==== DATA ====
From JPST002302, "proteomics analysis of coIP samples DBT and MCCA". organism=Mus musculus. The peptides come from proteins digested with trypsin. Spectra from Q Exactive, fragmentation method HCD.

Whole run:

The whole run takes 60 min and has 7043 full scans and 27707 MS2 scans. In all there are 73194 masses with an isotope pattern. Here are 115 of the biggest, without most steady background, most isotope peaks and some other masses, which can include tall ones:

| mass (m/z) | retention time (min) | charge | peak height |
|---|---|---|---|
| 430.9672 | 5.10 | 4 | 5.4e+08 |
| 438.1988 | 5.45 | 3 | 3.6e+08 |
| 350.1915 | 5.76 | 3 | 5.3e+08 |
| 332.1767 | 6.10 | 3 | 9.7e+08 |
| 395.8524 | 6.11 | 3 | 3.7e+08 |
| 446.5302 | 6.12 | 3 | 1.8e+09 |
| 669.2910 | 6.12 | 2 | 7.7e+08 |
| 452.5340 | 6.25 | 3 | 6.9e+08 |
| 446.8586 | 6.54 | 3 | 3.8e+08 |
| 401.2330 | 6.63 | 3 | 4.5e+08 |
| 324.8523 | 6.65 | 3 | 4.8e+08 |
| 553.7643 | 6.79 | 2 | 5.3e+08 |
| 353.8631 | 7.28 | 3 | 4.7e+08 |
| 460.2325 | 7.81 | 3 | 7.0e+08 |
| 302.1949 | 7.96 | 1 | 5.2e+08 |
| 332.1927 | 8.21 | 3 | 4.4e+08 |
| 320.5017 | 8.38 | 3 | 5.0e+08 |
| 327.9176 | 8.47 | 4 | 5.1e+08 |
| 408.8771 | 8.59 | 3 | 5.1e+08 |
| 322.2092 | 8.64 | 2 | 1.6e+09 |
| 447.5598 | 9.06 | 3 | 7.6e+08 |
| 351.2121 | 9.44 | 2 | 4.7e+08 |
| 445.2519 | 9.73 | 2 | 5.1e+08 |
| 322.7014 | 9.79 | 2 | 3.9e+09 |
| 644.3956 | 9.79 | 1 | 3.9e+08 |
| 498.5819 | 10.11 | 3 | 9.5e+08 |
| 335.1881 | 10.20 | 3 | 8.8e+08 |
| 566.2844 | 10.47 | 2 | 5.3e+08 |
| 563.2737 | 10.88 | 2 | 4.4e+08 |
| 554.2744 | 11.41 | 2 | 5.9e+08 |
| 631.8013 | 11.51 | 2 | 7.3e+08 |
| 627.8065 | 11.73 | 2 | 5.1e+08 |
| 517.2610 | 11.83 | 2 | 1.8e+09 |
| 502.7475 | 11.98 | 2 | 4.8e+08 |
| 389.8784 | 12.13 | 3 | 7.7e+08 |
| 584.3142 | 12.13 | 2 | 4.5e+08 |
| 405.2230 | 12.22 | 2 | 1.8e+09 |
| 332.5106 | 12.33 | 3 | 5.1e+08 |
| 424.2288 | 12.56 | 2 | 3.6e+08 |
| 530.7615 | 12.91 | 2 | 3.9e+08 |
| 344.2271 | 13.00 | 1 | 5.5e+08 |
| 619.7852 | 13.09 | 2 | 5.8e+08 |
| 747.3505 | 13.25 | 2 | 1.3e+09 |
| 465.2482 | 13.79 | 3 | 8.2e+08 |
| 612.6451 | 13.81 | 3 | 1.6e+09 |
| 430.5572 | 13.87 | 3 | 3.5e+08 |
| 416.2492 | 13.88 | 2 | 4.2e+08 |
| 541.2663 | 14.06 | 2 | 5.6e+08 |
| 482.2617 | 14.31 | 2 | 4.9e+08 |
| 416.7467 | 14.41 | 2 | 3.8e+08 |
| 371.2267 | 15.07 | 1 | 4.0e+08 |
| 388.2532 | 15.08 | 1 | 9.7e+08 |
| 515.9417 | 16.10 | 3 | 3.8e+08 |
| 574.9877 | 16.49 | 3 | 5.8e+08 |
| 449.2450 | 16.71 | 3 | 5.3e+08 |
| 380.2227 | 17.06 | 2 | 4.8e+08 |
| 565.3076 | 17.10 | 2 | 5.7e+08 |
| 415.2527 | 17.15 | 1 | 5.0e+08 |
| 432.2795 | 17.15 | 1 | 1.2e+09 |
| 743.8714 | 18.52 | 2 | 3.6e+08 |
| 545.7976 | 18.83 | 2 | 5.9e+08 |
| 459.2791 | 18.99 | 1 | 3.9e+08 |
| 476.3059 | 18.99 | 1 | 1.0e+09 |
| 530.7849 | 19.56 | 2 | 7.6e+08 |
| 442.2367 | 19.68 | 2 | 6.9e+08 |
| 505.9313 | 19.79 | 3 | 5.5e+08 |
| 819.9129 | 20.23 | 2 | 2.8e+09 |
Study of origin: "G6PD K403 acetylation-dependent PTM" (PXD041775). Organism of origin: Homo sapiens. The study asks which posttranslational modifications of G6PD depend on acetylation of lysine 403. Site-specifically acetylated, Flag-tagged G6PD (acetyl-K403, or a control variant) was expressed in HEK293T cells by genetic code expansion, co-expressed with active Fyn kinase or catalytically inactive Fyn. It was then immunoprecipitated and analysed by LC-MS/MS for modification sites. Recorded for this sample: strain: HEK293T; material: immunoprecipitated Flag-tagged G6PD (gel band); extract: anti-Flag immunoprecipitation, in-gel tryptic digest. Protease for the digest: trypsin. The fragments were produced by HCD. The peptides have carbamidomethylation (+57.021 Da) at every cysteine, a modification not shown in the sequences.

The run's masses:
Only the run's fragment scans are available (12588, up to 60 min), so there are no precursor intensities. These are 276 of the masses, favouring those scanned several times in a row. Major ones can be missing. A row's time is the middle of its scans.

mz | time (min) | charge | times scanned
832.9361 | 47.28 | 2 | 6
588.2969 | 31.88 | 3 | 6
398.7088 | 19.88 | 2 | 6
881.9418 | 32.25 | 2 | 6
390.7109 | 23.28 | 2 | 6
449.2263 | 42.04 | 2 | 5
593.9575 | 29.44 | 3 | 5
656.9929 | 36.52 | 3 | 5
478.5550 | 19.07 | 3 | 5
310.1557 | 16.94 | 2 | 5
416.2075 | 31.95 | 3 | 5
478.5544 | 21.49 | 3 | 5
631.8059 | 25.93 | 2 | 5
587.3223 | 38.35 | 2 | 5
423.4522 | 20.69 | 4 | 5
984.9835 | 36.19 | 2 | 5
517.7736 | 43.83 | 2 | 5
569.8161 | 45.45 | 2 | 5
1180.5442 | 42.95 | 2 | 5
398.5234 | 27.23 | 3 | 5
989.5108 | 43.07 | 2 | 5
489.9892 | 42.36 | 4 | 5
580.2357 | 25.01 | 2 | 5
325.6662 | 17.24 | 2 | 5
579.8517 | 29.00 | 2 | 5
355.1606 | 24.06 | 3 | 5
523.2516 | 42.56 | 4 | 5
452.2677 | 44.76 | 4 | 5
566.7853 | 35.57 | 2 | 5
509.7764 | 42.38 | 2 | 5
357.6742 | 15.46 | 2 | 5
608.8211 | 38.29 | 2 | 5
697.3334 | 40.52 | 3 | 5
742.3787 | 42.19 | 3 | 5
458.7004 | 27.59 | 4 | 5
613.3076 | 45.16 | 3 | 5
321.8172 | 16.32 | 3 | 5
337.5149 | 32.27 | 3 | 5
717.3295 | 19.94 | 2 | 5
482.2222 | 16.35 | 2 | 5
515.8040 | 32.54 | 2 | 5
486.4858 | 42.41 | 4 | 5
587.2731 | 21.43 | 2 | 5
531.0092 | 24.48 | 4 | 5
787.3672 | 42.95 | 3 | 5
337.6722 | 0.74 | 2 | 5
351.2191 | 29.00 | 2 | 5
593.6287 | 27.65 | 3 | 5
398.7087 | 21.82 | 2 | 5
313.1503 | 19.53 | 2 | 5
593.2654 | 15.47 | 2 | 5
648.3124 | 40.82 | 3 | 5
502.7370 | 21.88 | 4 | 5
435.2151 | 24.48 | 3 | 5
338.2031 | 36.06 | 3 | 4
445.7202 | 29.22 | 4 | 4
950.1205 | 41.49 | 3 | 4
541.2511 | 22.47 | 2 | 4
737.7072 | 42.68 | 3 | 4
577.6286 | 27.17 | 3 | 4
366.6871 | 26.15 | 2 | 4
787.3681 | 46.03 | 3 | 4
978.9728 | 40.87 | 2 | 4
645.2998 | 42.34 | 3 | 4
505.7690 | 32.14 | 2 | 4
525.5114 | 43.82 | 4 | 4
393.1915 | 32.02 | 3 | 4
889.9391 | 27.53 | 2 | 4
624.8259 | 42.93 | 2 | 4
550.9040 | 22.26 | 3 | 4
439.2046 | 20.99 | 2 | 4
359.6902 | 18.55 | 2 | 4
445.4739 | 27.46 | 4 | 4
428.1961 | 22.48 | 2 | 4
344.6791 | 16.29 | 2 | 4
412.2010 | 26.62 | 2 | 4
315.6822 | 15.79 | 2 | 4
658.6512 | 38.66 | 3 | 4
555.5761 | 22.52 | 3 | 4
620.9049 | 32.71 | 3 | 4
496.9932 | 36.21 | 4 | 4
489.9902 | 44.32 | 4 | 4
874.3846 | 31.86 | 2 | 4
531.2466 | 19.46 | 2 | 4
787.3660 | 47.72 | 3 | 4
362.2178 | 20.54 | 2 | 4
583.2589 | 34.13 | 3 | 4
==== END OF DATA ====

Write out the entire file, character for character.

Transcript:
From JPST002302, "proteomics analysis of coIP samples DBT and MCCA". organism=Mus musculus. The peptides come from proteins digested with trypsin. Spectra from Q Exactive, fragmentation method HCD.

Whole run:

The whole run takes 60 min and has 7043 full scans and 27707 MS2 scans. In all there are 73194 masses with an isotope pattern. Here are 115 of the biggest, without most steady background, most isotope peaks and some other masses, which can include tall ones:

| mass (m/z) | retention time (min) | charge | peak height |
|---|---|---|---|
| 430.9672 | 5.10 | 4 | 5.4e+08 |
| 438.1988 | 5.45 | 3 | 3.6e+08 |
| 350.1915 | 5.76 | 3 | 5.3e+08 |
| 332.1767 | 6.10 | 3 | 9.7e+08 |
| 395.8524 | 6.11 | 3 | 3.7e+08 |
| 446.5302 | 6.12 | 3 | 1.8e+09 |
| 669.2910 | 6.12 | 2 | 7.7e+08 |
| 452.5340 | 6.25 | 3 | 6.9e+08 |
| 446.8586 | 6.54 | 3 | 3.8e+08 |
| 401.2330 | 6.63 | 3 | 4.5e+08 |
| 324.8523 | 6.65 | 3 | 4.8e+08 |
| 553.7643 | 6.79 | 2 | 5.3e+08 |
| 353.8631 | 7.28 | 3 | 4.7e+08 |
| 460.2325 | 7.81 | 3 | 7.0e+08 |
| 302.1949 | 7.96 | 1 | 5.2e+08 |
| 332.1927 | 8.21 | 3 | 4.4e+08 |
| 320.5017 | 8.38 | 3 | 5.0e+08 |
| 327.9176 | 8.47 | 4 | 5.1e+08 |
| 408.8771 | 8.59 | 3 | 5.1e+08 |
| 322.2092 | 8.64 | 2 | 1.6e+09 |
| 447.5598 | 9.06 | 3 | 7.6e+08 |
| 351.2121 | 9.44 | 2 | 4.7e+08 |
| 445.2519 | 9.73 | 2 | 5.1e+08 |
| 322.7014 | 9.79 | 2 | 3.9e+09 |
| 644.3956 | 9.79 | 1 | 3.9e+08 |
| 498.5819 | 10.11 | 3 | 9.5e+08 |
| 335.1881 | 10.20 | 3 | 8.8e+08 |
| 566.2844 | 10.47 | 2 | 5.3e+08 |
| 563.2737 | 10.88 | 2 | 4.4e+08 |
| 554.2744 | 11.41 | 2 | 5.9e+08 |
| 631.8013 | 11.51 | 2 | 7.3e+08 |
| 627.8065 | 11.73 | 2 | 5.1e+08 |
| 517.2610 | 11.83 | 2 | 1.8e+09 |
| 502.7475 | 11.98 | 2 | 4.8e+08 |
| 389.8784 | 12.13 | 3 | 7.7e+08 |
| 584.3142 | 12.13 | 2 | 4.5e+08 |
| 405.2230 | 12.22 | 2 | 1.8e+09 |
| 332.5106 | 12.33 | 3 | 5.1e+08 |
| 424.2288 | 12.56 | 2 | 3.6e+08 |
| 530.7615 | 12.91 | 2 | 3.9e+08 |
| 344.2271 | 13.00 | 1 | 5.5e+08 |
| 619.7852 | 13.09 | 2 | 5.8e+08 |
| 747.3505 | 13.25 | 2 | 1.3e+09 |
| 465.2482 | 13.79 | 3 | 8.2e+08 |
| 612.6451 | 13.81 | 3 | 1.6e+09 |
| 430.5572 | 13.87 | 3 | 3.5e+08 |
| 416.2492 | 13.88 | 2 | 4.2e+08 |
| 541.2663 | 14.06 | 2 | 5.6e+08 |
| 482.2617 | 14.31 | 2 | 4.9e+08 |
| 416.7467 | 14.41 | 2 | 3.8e+08 |
| 371.2267 | 15.07 | 1 | 4.0e+08 |
| 388.2532 | 15.08 | 1 | 9.7e+08 |
| 515.9417 | 16.10 | 3 | 3.8e+08 |
| 574.9877 | 16.49 | 3 | 5.8e+08 |
| 449.2450 | 16.71 | 3 | 5.3e+08 |
| 380.2227 | 17.06 | 2 | 4.8e+08 |
| 565.3076 | 17.10 | 2 | 5.7e+08 |
| 415.2527 | 17.15 | 1 | 5.0e+08 |
| 432.2795 | 17.15 | 1 | 1.2e+09 |
| 743.8714 | 18.52 | 2 | 3.6e+08 |
| 545.7976 | 18.83 | 2 | 5.9e+08 |
| 459.2791 | 18.99 | 1 | 3.9e+08 |
| 476.3059 | 18.99 | 1 | 1.0e+09 |
| 530.7849 | 19.56 | 2 | 7.6e+08 |
| 442.2367 | 19.68 | 2 | 6.9e+08 |
| 505.9313 | 19.79 | 3 | 5.5e+08 |
| 819.9129 | 20.23 | 2 | 2.8e+09 |
Study of origin: "G6PD K403 acetylation-dependent PTM" (PXD041775). Organism of origin: Homo sapiens. The study asks which posttranslational modifications of G6PD depend on acetylation of lysine 403. Site-specifically acetylated, Flag-tagged G6PD (acetyl-K403, or a control variant) was expressed in HEK293T cells by genetic code expansion, co-expressed with active Fyn kinase or catalytically inactive Fyn. It was then immunoprecipitated and analysed by LC-MS/MS for modification sites. Recorded for this sample: strain: HEK293T; material: immunoprecipitated Flag-tagged G6PD (gel band); extract: anti-Flag immunoprecipitation, in-gel tryptic digest. Protease for the digest: trypsin. The fragments were produced by HCD. The peptides have carbamidomethylation (+57.021 Da) at every cysteine, a modification not shown in the sequences.

The run's masses:
Only the run's fragment scans are available (12588, up to 60 min), so there are no precursor intensities. These are 276 of the masses, favouring those scanned several times in a row. Major ones can be missing. A row's time is the middle of its scans.

mz | time (min) | charge | times scanned
832.9361 | 47.28 | 2 | 6
588.2969 | 31.88 | 3 | 6
398.7088 | 19.88 | 2 | 6
881.9418 | 32.25 | 2 | 6
390.7109 | 23.28 | 2 | 6
449.2263 | 42.04 | 2 | 5
593.9575 | 29.44 | 3 | 5
656.9929 | 36.52 | 3 | 5
478.5550 | 19.07 | 3 | 5
310.1557 | 16.94 | 2 | 5
416.2075 | 31.95 | 3 | 5
478.5544 | 21.49 | 3 | 5
631.8059 | 25.93 | 2 | 5
587.3223 | 38.35 | 2 | 5
423.4522 | 20.69 | 4 | 5
984.9835 | 36.19 | 2 | 5
517.7736 | 43.83 | 2 | 5
569.8161 | 45.45 | 2 | 5
1180.5442 | 42.95 | 2 | 5
398.5234 | 27.23 | 3 | 5
989.5108 | 43.07 | 2 | 5
489.9892 | 42.36 | 4 | 5
580.2357 | 25.01 | 2 | 5
325.6662 | 17.24 | 2 | 5
579.8517 | 29.00 | 2 | 5
355.1606 | 24.06 | 3 | 5
523.2516 | 42.56 | 4 | 5
452.2677 | 44.76 | 4 | 5
566.7853 | 35.57 | 2 | 5
509.7764 | 42.38 | 2 | 5
357.6742 | 15.46 | 2 | 5
608.8211 | 38.29 | 2 | 5
697.3334 | 40.52 | 3 | 5
742.3787 | 42.19 | 3 | 5
458.7004 | 27.59 | 4 | 5
613.3076 | 45.16 | 3 | 5
321.8172 | 16.32 | 3 | 5
337.5149 | 32.27 | 3 | 5
717.3295 | 19.94 | 2 | 5
482.2222 | 16.35 | 2 | 5
515.8040 | 32.54 | 2 | 5
486.4858 | 42.41 | 4 | 5
587.2731 | 21.43 | 2 | 5
531.0092 | 24.48 | 4 | 5
787.3672 | 42.95 | 3 | 5
337.6722 | 0.74 | 2 | 5
351.2191 | 29.00 | 2 | 5
593.6287 | 27.65 | 3 | 5
398.7087 | 21.82 | 2 | 5
313.1503 | 19.53 | 2 | 5
593.2654 | 15.47 | 2 | 5
648.3124 | 40.82 | 3 | 5
502.7370 | 21.88 | 4 | 5
435.2151 | 24.48 | 3 | 5
338.2031 | 36.06 | 3 | 4
445.7202 | 29.22 | 4 | 4
950.1205 | 41.49 | 3 | 4
541.2511 | 22.47 | 2 | 4
737.7072 | 42.68 | 3 | 4
577.6286 | 27.17 | 3 | 4
366.6871 | 26.15 | 2 | 4
787.3681 | 46.03 | 3 | 4
978.9728 | 40.87 | 2 | 4
645.2998 | 42.34 | 3 | 4
505.7690 | 32.14 | 2 | 4
525.5114 | 43.82 | 4 | 4
393.1915 | 32.02 | 3 | 4
889.9391 | 27.53 | 2 | 4
624.8259 | 42.93 | 2 | 4
550.9040 | 22.26 | 3 | 4
439.2046 | 20.99 | 2 | 4
359.6902 | 18.55 | 2 | 4
445.4739 | 27.46 | 4 | 4
428.1961 | 22.48 | 2 | 4
344.6791 | 16.29 | 2 | 4
412.2010 | 26.62 | 2 | 4
315.6822 | 15.79 | 2 | 4
658.6512 | 38.66 | 3 | 4
555.5761 | 22.52 | 3 | 4
620.9049 | 32.71 | 3 | 4
496.9932 | 36.21 | 4 | 4
489.9902 | 44.32 | 4 | 4
874.3846 | 31.86 | 2 | 4
531.2466 | 19.46 | 2 | 4
787.3660 | 47.72 | 3 | 4
362.2178 | 20.54 | 2 | 4
583.2589 | 34.13 | 3 | 4